My fas­ci­na­tion with the grace and beau­ty of avian flight that I was observ­ing and doc­u­ment­ing in pho­tographs even­tu­al­ly col­lid­ed with what I had learned many years ago as a pilot, aero­nau­tics instruc­tor and one-time air­craft design­er. What I saw as I watched birds fly sim­ply did not agree with the mea­ger expla­na­tions of bird flight as pre­sent­ed in most ornitho­log­i­cal lit­er­a­ture. The more I stud­ied bird flight the more I found that it did not fol­low aero­nau­tics, as I knew it, either.
Clear­ly, this was new ter­ri­to­ry and I soon leaned that I could not nav­i­gate it with pre­con­ceived notions.

heron on a piling in the harbor

Pro­fes­sor G. Blue Heron

My first pro­fes­sor, a state­ly old Great Blue Heron, set me on the path of re-think­ing how birds fly. As a fine art pho­tog­ra­ph­er, my spe­cial­ty is birds in flight and Prof. Heron returned repeat­ed­ly to his favorite fish­ing spot allow­ing me, if I crept up slow­ly, to pho­to­graph him when he stopped fish­ing for the day and flew off.

Focused as I was on cap­tur­ing the ‘per­fect pho­to­graph­ic moment,’ I was an inat­ten­tive stu­dent; for­tu­nate­ly, he was a patient teacher. Day after day, he would cease fish­ing, glance at me, raise his great wings, let out a brief squawk, tilt for­ward and fly.

Final­ly, one day as he flew off, I grasped just what he was try­ing to teach me. With a side­ways glance to see if I was look­ing, Pro­fes­sor Heron squawked, “Watch me.”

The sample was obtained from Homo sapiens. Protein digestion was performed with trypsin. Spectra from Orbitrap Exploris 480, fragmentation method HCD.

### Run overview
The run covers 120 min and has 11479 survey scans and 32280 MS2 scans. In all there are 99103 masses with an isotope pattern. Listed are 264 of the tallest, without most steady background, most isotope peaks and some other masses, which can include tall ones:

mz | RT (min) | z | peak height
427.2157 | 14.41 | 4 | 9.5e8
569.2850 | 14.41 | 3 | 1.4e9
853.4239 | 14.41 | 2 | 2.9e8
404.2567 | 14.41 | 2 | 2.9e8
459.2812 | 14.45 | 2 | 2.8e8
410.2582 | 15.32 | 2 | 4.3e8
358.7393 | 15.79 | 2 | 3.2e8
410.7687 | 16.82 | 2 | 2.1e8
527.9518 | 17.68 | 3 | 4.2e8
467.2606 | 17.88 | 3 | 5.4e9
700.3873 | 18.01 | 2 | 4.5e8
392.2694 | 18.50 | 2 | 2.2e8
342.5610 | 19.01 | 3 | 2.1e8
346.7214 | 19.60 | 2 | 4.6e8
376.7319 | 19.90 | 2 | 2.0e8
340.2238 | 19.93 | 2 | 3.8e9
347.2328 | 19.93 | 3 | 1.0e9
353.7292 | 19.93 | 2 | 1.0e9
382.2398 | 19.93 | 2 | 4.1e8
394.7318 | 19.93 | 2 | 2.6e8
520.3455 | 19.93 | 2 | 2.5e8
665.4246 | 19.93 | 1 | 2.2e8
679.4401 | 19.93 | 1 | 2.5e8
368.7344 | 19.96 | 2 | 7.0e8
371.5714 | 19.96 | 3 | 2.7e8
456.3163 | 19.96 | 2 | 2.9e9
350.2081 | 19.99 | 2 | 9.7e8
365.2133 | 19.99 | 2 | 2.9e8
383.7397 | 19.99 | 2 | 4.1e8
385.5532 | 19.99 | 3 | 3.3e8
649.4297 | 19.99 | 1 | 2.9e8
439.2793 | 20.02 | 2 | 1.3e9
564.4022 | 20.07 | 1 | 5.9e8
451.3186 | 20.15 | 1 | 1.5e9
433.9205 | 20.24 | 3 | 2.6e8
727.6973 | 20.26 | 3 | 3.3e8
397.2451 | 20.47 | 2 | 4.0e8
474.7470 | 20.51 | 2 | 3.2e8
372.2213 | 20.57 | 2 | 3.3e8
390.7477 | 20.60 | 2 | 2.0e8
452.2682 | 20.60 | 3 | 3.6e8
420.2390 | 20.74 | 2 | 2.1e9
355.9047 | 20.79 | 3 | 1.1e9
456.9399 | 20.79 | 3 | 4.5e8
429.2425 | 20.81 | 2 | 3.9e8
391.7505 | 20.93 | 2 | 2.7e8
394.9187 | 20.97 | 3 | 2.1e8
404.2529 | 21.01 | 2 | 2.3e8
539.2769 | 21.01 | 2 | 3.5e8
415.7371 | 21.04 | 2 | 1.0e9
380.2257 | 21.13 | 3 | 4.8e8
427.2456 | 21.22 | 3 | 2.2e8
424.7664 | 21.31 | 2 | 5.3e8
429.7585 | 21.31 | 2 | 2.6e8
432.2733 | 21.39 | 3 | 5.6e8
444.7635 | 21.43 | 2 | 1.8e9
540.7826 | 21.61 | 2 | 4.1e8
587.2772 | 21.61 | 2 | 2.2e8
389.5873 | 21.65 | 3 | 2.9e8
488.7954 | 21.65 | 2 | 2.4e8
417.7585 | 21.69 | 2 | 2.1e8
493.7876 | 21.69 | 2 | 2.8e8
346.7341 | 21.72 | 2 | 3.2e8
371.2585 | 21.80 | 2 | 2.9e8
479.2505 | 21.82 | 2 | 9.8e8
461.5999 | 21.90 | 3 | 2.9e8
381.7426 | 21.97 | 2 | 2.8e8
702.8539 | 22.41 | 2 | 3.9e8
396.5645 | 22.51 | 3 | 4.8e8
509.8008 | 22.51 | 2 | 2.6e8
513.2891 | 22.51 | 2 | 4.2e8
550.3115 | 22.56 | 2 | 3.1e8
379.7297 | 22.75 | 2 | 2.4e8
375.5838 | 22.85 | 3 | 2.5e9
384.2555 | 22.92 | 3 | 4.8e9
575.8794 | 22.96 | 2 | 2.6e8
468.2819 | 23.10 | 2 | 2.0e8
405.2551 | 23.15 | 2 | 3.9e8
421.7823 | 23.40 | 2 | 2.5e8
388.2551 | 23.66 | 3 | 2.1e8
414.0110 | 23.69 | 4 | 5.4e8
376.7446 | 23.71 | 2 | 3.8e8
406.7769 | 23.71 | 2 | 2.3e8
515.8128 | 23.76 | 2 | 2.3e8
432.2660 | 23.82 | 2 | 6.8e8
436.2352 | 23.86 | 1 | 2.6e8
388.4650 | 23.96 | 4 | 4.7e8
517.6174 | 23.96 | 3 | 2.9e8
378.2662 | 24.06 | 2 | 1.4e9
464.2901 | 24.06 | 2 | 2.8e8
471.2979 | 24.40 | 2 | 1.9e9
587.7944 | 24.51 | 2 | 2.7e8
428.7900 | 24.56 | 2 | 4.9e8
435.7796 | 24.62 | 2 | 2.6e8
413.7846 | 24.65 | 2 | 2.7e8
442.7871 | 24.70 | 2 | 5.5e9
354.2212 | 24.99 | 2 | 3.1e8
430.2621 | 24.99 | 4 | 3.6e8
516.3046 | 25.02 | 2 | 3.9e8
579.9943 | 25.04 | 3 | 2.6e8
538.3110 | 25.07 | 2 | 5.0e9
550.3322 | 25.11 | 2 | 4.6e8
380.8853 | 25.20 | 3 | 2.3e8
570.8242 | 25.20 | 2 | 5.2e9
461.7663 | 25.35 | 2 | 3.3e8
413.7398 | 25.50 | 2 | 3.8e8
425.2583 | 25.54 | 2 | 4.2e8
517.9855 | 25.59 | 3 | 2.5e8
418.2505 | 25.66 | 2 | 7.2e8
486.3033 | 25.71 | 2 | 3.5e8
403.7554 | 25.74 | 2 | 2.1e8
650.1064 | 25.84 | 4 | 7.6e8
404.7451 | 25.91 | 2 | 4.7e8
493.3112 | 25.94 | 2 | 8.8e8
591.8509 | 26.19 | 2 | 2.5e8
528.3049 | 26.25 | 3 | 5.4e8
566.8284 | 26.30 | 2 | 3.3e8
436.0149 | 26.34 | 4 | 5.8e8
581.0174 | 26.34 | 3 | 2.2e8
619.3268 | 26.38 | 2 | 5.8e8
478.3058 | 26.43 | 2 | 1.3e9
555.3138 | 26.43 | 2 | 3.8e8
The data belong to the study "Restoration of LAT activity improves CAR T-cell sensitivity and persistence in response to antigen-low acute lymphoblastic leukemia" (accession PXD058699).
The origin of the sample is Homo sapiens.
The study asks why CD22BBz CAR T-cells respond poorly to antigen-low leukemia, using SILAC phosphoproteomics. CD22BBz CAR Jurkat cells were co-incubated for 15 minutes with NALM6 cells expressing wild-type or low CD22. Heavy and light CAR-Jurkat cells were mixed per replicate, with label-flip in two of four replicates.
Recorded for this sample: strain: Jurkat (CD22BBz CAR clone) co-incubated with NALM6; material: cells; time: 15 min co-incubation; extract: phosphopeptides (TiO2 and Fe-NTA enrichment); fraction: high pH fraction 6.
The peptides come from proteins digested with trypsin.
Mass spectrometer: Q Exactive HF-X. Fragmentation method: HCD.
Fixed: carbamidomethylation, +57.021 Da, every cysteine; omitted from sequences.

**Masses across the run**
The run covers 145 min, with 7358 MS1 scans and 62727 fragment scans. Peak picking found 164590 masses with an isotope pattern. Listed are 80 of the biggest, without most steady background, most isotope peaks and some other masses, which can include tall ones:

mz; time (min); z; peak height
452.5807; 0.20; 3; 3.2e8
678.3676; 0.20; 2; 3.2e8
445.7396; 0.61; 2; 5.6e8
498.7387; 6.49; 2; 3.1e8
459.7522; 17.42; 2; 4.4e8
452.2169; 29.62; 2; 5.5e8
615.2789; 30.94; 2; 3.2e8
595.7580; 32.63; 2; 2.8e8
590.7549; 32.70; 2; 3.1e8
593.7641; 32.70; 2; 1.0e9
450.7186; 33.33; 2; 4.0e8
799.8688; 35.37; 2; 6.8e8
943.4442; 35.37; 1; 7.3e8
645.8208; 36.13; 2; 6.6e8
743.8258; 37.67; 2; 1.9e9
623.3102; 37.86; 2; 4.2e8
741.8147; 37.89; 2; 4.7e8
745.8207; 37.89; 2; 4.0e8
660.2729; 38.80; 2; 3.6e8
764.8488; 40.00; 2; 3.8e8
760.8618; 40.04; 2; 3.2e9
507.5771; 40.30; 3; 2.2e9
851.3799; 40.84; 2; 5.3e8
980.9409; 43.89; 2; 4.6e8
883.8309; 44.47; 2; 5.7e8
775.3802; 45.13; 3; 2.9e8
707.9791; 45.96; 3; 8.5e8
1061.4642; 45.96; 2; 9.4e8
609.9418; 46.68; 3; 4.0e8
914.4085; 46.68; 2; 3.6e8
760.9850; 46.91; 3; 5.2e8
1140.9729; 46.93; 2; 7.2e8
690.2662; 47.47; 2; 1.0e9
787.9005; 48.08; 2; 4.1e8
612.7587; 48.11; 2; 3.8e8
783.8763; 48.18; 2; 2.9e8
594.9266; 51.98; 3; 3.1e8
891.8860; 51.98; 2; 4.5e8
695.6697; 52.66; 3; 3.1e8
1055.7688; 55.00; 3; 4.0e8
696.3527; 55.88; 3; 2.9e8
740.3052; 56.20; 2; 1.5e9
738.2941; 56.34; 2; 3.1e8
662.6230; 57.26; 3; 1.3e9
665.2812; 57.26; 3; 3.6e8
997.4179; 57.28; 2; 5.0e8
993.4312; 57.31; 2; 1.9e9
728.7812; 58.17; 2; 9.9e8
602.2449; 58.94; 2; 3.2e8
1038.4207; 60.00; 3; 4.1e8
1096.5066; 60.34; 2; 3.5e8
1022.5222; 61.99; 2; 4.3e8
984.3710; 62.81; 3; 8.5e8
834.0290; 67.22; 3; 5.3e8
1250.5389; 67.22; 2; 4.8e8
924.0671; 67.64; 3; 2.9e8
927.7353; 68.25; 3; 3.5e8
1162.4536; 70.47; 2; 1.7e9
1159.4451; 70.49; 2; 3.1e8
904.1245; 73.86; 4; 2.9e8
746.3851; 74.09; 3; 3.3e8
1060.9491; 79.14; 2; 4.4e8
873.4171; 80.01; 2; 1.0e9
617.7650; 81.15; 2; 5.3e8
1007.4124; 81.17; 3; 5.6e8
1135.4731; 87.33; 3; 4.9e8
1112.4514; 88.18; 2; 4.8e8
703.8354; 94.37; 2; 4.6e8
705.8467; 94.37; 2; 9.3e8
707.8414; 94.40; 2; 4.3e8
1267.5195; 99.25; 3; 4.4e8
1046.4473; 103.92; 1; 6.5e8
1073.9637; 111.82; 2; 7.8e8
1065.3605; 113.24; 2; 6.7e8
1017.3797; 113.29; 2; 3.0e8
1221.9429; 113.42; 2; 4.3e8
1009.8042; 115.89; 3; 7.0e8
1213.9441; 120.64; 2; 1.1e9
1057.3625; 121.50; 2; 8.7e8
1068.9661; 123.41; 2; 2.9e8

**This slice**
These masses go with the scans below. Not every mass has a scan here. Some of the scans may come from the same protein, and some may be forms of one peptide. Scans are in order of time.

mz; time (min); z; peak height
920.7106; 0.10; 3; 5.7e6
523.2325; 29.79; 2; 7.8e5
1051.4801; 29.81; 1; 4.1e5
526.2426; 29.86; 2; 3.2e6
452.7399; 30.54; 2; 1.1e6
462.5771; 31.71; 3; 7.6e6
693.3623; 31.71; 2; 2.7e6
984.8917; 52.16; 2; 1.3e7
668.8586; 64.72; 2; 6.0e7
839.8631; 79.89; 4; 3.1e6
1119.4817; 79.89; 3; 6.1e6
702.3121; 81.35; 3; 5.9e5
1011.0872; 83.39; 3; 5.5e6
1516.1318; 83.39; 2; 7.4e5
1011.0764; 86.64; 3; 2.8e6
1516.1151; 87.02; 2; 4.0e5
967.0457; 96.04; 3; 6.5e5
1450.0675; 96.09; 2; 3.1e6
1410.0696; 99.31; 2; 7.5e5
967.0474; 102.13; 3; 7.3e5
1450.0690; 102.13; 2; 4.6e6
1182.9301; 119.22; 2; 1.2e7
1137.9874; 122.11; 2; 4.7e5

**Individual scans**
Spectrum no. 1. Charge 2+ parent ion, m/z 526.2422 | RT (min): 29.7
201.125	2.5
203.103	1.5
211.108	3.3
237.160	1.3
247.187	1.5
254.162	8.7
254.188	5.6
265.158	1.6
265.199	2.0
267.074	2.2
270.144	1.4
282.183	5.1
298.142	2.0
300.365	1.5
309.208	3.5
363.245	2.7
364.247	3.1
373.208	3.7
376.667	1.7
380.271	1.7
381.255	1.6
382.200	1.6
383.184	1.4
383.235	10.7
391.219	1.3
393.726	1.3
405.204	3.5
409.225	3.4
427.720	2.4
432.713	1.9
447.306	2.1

With a sin­gle down­ward beat of his great wings, he hurled him­self two body lengths (body + extend­ed legs) for­ward. This was astound­ing – his wings moved down but his body moved for­ward!  How could I have missed see­ing this?

heron taking offThe Pro­fes­sor, demon­strat­ing how his wings pro­pel him for­ward

How did he con­vert ver­ti­cal move­ment of his wings into hor­i­zon­tal move­ment of his body? With that I began my pho­to­graph­ic explo­ration into bird flight.

7 Responses to Avianautics

  1. Donald V. Cook says:

    Hel­lo Richard-
    Great Blog. Thank you for your efforts.
    I am a retired Mechan­i­cal Engi­neer and have had a long time inter­est in bird flight. Most recent­ly I have been study­ing the aero­nau­tics of low speed fliers: large birds, pterosaurs, foot-launched glid­ers, and ornithopters.
    Your thoughts on bird flight are intrigu­ing, and your pho­tographs are illus­tra­tive of the process­es.
    Please add me to your list. Thanks.

  2. Sheila Carnegie says:

    I’ll bet that the down­ward and slight­ly back motion of the wings cre­ates the bird’s own slip­stream draw­ing the bird for­ward, rather than pro­pelling the body for­ward against the wind. When I stud­ied to become a res­pi­ra­to­ry ther­a­pist, we had to learn about the bernouli and ven­turi prin­ci­ples in physics to explain how neb­u­liz­ers work, and I think some com­bi­na­tion of those prin­ci­ples are involved here in bird flight. Ele­gant.

    Richard, I love your sense of humor (Pro­fes­sor Heron real­ly does look pro­fes­so­r­i­al on his perch podi­um!). I’m a new recip­i­ent of your week­ly pic­tures, and could­n’t be more delight­ed. I love the sharp­ness, com­po­si­tion and nar­ra­tive of your pho­tos. I for­ward them to fam­i­ly too. Thank you so much for bring­ing a respite of joy into peo­ple’s every­day lives. Keep on keep­ing on!

  3. Gisela says:

    Just read your lit­tle sto­ry about Pro­fes­sor G. Blue Heron. For some rea­son it brought tears to my eyes. You have many tal­ents and are a gift­ed pho­tog­ra­ph­er and writer. I think you are the Bird Whis­per­er.
    Thank you so much!

  4. admin says:

    I am 81, just get­ting start­ed

  5. Bhimaprasad Maiti says:

    Sim­ply great.What is your age.I am approac­ing 70.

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